This is your goal. You want to push, tug, and pull the dough into a rough rectangle as wide as your loaf pan is long. My own trick is to put the loaf pan right there so I can tell easily. (A note here: I am using a long loaf pan, which as the name implies, is longer than your usual department store loaf pan. If all you have is one of the smaller jobs, your loaf will be shorter but higher. I prefer making longer loafs that aren't quite as tall. But don't worry, yours will be fine. Just taller. And stubbier. Stubby.):
By the way, before I forget again: lightly oil/spray the loaf pan all over the inside. Don't forget the top rim and handles, because sometimes the dough rises over the rim and can stick to those surfaces.
Now start rolling the dough into a tight log. If the edges start ballooning out, just pat them back towards the center. Try to make it pretty damn tight, not just two or three rotations:
Make yours look like this. If it doesn't, leave me a note and I'll mail you out one of mine. (BTW, if it's not obvious: this is seam-side down, the end pieces folded over so it doesn't look like an open jelly roll):
Put the log in the loaf pan. If you used the pan as a guide while you rolled, it should fit in perfectly:
Now comes the second (and last) rise. No microwave this time. See what I did here? I've got two pots of water set on a low simmer, with the loaf pan on a trivet between them. The oven is on, pre-heating to 350(f). This gives a good temp for the second rise, which take around 20 minutes. Cover the loaf pan with plastic wrap. (BTW, do use a trivet here. The stovetop can get warm enough from the oven pre-heating to start cooking the bottom of the loaf.):
This was what I saw when my timer went off after exactly 20 minutes. It's what you want to see as well:
You're now ready for the final lap. Soon, all those carbs will be yours!
Now take a good, sharp, thin bladed knife (or a bread "lame" if you have one, but unless you're Sally I know you don't) and hold it menacingly against the throat of the dough until it gives up the dough:
The stupid dough refused to hand over the dough!
You know what that means:
So sad. Send a bouquet of flours to the widow.
Ok, now comes the cookin'. Place the loaf onto the bottom rack of your 350-degree oven, towards the back. In front, place one of those pots of simmering water you had on the stove. That will give off some moisture as the loaf cooks, and through some kind of science-y magic I don't understand, helps the crust. Or something. I dunno. Just do it:
Set your timer for 15 minutes. After 15 minutes rotate the bread pan around, so the front side now faces the back. Set your timer for 15 minutes again.
When you timer goes off, check the temperature. You want the internal temp to be around 190-ish. A bit more won't hurt, but don't go under or you risk having spots of raw dough in your loaf.
Like rising times, baking times can also vary a bit. Normally 30 minutes does it for me with this recipe, but this time it took 38 minutes to hit the target:
Now just turn it out onto a rack - anything that will keep the bottom elevated so it's not sitting on a flat surface and steaming will do - and...wait.
You gotta wait because...wait for it...more science! As the temperature slowly comes down some chemical reactions take place inside the loaf forming various flavor compounds. If you cut into the loaf too quickly, the internal temperature will drop fast enough that it will keep those reactions from happening. It's true, I read it in a book! Anyway, just hold your horses for a few minutes, bucko. That loaf ain't goin' anywhere:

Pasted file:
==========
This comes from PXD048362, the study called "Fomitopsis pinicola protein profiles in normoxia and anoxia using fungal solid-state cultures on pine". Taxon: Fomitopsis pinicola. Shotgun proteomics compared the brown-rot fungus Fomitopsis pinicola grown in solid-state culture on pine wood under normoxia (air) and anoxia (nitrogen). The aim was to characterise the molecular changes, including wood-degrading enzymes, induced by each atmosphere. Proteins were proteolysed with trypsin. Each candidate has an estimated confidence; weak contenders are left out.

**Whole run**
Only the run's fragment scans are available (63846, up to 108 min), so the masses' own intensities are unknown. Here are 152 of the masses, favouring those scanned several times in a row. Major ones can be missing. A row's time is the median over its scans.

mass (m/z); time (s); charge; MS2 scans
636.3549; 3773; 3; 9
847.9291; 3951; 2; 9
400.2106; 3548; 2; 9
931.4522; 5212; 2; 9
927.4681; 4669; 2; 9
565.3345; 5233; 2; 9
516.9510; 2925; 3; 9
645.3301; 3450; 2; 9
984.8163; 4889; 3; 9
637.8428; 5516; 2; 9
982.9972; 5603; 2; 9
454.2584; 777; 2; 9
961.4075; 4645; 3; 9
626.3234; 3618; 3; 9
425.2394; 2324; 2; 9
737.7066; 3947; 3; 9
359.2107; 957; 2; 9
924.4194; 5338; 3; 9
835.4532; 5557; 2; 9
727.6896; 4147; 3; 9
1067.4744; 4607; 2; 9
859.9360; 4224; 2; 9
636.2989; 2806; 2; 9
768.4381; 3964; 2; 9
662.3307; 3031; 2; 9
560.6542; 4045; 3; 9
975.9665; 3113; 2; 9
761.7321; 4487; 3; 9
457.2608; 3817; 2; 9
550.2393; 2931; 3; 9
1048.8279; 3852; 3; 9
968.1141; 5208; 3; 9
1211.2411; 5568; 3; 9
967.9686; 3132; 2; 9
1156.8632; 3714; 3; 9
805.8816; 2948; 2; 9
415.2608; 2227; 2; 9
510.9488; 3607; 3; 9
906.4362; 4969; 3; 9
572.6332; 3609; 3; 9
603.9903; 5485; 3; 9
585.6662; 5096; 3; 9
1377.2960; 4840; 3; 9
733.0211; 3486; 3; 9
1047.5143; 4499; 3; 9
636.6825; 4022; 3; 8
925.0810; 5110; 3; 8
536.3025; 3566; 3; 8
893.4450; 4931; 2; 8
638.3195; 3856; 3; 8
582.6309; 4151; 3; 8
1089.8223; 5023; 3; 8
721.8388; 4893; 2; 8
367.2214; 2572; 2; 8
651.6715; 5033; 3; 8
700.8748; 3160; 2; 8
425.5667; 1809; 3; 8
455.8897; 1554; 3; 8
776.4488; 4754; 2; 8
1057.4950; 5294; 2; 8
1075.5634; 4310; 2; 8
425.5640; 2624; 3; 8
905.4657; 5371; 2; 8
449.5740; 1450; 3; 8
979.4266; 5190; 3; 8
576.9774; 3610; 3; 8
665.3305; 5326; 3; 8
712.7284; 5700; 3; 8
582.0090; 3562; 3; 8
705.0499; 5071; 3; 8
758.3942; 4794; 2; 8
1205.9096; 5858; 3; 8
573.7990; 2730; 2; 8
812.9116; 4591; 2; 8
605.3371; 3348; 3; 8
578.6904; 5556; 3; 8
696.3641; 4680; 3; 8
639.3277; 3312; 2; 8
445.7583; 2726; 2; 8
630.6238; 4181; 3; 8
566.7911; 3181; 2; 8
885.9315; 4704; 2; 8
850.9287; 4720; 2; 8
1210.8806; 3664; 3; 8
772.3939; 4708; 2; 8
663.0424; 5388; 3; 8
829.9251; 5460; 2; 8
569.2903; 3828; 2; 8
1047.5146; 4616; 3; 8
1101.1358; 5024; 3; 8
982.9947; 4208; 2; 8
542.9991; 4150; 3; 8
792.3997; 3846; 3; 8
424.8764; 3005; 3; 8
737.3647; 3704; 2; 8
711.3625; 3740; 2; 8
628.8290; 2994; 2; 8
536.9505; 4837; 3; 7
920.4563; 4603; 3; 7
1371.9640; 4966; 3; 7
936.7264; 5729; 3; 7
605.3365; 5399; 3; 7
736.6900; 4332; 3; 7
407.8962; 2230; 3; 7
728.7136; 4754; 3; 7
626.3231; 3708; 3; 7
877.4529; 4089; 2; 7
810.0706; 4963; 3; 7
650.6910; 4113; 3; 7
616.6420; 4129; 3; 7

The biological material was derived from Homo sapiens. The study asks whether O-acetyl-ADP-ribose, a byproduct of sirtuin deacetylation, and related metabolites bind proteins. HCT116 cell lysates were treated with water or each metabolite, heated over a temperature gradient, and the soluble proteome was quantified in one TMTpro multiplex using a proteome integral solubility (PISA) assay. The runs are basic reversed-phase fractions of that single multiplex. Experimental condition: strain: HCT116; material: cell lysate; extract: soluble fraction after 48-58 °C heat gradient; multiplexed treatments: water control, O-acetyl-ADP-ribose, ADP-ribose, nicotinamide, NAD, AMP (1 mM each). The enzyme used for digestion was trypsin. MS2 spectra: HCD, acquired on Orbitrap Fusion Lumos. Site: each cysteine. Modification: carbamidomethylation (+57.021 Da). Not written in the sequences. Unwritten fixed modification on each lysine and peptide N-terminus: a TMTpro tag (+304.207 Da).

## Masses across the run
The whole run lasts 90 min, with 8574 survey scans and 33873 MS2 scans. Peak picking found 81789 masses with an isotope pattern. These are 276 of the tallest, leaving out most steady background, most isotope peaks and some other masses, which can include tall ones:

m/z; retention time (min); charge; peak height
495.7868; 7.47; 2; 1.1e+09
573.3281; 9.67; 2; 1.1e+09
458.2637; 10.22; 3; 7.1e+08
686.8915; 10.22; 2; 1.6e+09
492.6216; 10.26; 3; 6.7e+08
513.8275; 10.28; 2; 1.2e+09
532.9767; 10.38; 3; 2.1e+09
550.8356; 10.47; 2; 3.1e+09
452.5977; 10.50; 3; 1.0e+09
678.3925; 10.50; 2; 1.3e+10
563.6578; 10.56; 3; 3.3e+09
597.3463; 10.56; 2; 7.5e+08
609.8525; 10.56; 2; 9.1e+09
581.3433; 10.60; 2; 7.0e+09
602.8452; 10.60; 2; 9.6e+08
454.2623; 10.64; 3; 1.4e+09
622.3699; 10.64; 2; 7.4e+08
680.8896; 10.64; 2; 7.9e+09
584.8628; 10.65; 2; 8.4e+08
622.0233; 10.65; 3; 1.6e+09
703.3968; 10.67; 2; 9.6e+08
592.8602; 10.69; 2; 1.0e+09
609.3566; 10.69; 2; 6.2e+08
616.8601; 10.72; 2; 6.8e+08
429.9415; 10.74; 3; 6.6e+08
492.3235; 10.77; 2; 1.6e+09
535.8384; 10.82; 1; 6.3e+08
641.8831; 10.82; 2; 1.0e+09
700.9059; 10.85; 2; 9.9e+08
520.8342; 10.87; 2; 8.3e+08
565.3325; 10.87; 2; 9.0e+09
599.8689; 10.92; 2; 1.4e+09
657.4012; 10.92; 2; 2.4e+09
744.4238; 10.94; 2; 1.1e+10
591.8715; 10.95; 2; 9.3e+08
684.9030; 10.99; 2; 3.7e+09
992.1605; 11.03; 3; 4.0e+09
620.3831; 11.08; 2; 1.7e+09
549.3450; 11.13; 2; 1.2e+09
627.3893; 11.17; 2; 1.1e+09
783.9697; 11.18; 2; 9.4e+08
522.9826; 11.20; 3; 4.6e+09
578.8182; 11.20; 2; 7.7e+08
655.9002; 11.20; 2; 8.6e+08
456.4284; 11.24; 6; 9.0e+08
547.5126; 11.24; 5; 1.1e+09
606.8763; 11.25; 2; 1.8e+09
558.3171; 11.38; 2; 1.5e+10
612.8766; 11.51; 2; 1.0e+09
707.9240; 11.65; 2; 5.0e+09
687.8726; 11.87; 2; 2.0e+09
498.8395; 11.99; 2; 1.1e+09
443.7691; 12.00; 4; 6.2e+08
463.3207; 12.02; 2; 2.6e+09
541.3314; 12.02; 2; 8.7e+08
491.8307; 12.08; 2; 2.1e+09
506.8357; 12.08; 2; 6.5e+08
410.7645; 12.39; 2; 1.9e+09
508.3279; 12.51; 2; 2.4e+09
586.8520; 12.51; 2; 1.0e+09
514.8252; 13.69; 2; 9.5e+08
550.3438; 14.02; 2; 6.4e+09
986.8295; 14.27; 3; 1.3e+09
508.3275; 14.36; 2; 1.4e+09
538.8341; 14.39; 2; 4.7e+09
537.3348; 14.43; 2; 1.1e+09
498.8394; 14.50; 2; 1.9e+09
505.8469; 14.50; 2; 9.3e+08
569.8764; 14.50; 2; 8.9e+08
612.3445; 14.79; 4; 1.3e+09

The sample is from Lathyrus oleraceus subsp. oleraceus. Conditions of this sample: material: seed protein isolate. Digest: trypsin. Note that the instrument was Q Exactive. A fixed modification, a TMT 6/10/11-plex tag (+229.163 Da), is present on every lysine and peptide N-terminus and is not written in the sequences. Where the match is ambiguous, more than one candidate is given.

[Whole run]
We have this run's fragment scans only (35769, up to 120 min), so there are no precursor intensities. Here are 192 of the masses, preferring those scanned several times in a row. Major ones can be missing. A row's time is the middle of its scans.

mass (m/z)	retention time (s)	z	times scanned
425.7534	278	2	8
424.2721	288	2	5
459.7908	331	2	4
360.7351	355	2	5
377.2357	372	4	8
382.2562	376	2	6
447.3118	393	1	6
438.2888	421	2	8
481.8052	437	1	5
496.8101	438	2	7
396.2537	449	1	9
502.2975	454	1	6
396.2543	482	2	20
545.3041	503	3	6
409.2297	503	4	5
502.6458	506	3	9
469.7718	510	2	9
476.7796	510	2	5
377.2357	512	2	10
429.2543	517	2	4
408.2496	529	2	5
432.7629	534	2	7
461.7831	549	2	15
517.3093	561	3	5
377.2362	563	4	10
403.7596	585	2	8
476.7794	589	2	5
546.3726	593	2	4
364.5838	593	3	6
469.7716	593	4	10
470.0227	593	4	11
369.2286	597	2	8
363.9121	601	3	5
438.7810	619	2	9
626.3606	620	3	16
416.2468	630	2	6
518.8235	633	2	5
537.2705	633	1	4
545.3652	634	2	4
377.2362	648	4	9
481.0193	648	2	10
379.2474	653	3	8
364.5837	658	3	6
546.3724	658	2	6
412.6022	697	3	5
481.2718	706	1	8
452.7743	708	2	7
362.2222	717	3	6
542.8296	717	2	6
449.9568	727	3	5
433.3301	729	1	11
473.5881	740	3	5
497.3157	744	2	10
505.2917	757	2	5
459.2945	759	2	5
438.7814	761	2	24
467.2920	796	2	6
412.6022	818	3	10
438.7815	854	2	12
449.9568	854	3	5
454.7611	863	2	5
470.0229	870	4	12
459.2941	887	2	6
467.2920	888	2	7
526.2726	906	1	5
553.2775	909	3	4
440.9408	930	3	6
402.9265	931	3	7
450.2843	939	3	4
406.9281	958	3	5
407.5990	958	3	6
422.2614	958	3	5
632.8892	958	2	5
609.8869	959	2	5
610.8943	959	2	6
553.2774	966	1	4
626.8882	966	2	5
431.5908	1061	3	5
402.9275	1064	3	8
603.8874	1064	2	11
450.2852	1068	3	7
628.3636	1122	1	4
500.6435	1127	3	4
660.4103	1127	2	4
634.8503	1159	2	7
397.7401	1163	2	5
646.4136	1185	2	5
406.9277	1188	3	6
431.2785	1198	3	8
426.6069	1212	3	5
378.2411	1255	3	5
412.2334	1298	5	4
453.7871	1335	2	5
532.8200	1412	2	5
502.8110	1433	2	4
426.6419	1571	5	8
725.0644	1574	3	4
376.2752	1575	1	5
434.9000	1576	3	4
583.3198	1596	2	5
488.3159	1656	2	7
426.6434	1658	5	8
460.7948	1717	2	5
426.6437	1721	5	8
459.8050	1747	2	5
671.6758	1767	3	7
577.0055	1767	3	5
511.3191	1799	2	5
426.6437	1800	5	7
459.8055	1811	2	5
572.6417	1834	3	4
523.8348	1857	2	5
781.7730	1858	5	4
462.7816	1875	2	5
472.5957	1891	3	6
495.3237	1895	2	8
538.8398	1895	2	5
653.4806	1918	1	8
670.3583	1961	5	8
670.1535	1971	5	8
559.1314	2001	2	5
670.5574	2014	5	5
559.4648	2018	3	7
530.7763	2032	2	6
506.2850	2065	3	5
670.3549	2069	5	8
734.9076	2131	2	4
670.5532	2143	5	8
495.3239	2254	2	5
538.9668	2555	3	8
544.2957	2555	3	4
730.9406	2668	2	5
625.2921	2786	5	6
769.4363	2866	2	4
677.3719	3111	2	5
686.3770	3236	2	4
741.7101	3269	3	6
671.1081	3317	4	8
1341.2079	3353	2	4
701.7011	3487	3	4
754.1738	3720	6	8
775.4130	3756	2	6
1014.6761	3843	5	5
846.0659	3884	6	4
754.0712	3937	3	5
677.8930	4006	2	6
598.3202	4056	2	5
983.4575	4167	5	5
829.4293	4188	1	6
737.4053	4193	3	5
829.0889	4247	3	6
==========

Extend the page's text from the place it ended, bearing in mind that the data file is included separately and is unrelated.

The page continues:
You see my loaf came out very cleanly. If yours is sticking, don't force it out by pulling the top, spraying it with WD-40, or do anything else really stupid. Just run a thin bladed knife, like a boning knife, gently along each side between the bread and the pan. I will say that with modern non-stick pans that you can get anywhere, this is hardly ever a problem, and the dark coloring makes an excellent loaf on top of that. But I like using my cobalt blue stoneware Le Creuset because...shut up. I just like it, ok? I mean c'mon - cobalt blue!
Finally enough time has passed. The loaf is still warm, but not TOO warm. So….
Yup. Dive in.
Butter and salt is the only music your bread needs to sing:
I want to call your attention to that tight crumb for a second. That's from rolling the dough log very tightly back there. If you do it loosely, well, you'll just end up in tears. In tears and eating bread with a loose crumb. So again: tight.
Now let's see if my time prediction in that previous post held up, or do I suck:
1 minute 15 seconds heating the liquid ingredients.
10 minutes machine kneading.
30 seconds hand kneading.
45 minutes first rise.
2 minutes rolling into a (tight!) log.
20 minutes second rise.
38 minutes baking.
116 minutes, 45 seconds.
1 hour, 56 minutes, 45 seconds.
That's...that's less than two hours, right?
It is! Yes!
I DON'T SUCK!
Take THAT, SallyBR! You think you're so smart just because you're so smart. HA!
Finally, just to wrap things up (before I go have more carbs...mmmm....), those of you who've been reading me for a while know I've had this ongoing "bread experiment". See, I have this theory that any liquid which doesn't kill yeast can be turned into bread by adding flour and yeast to it. If you go back through my archives you'll see loaves I've turned out using melted ice cream, various soups, Earl Grey tea, Korean ginger-cinnamon drink, sauerkraut, etc. So far, I have not had one failure. And this is the base recipe I use. So if you want to try your own bread experiment, follow along with what I did here, but substitute your own insane liquid choice for the water/milk combo. And let me know how brilliant I am in the comments (or how much I suck, depending).
There ya go, fellow blogger who shrilly requested this. I hope you're happy. Or at least, shut up for a while.
NOW the next time I come back, it'll be with stories and jocularity. Unless somebody harangues me for something else again. Please don't. Just loaf contentedly until I get back.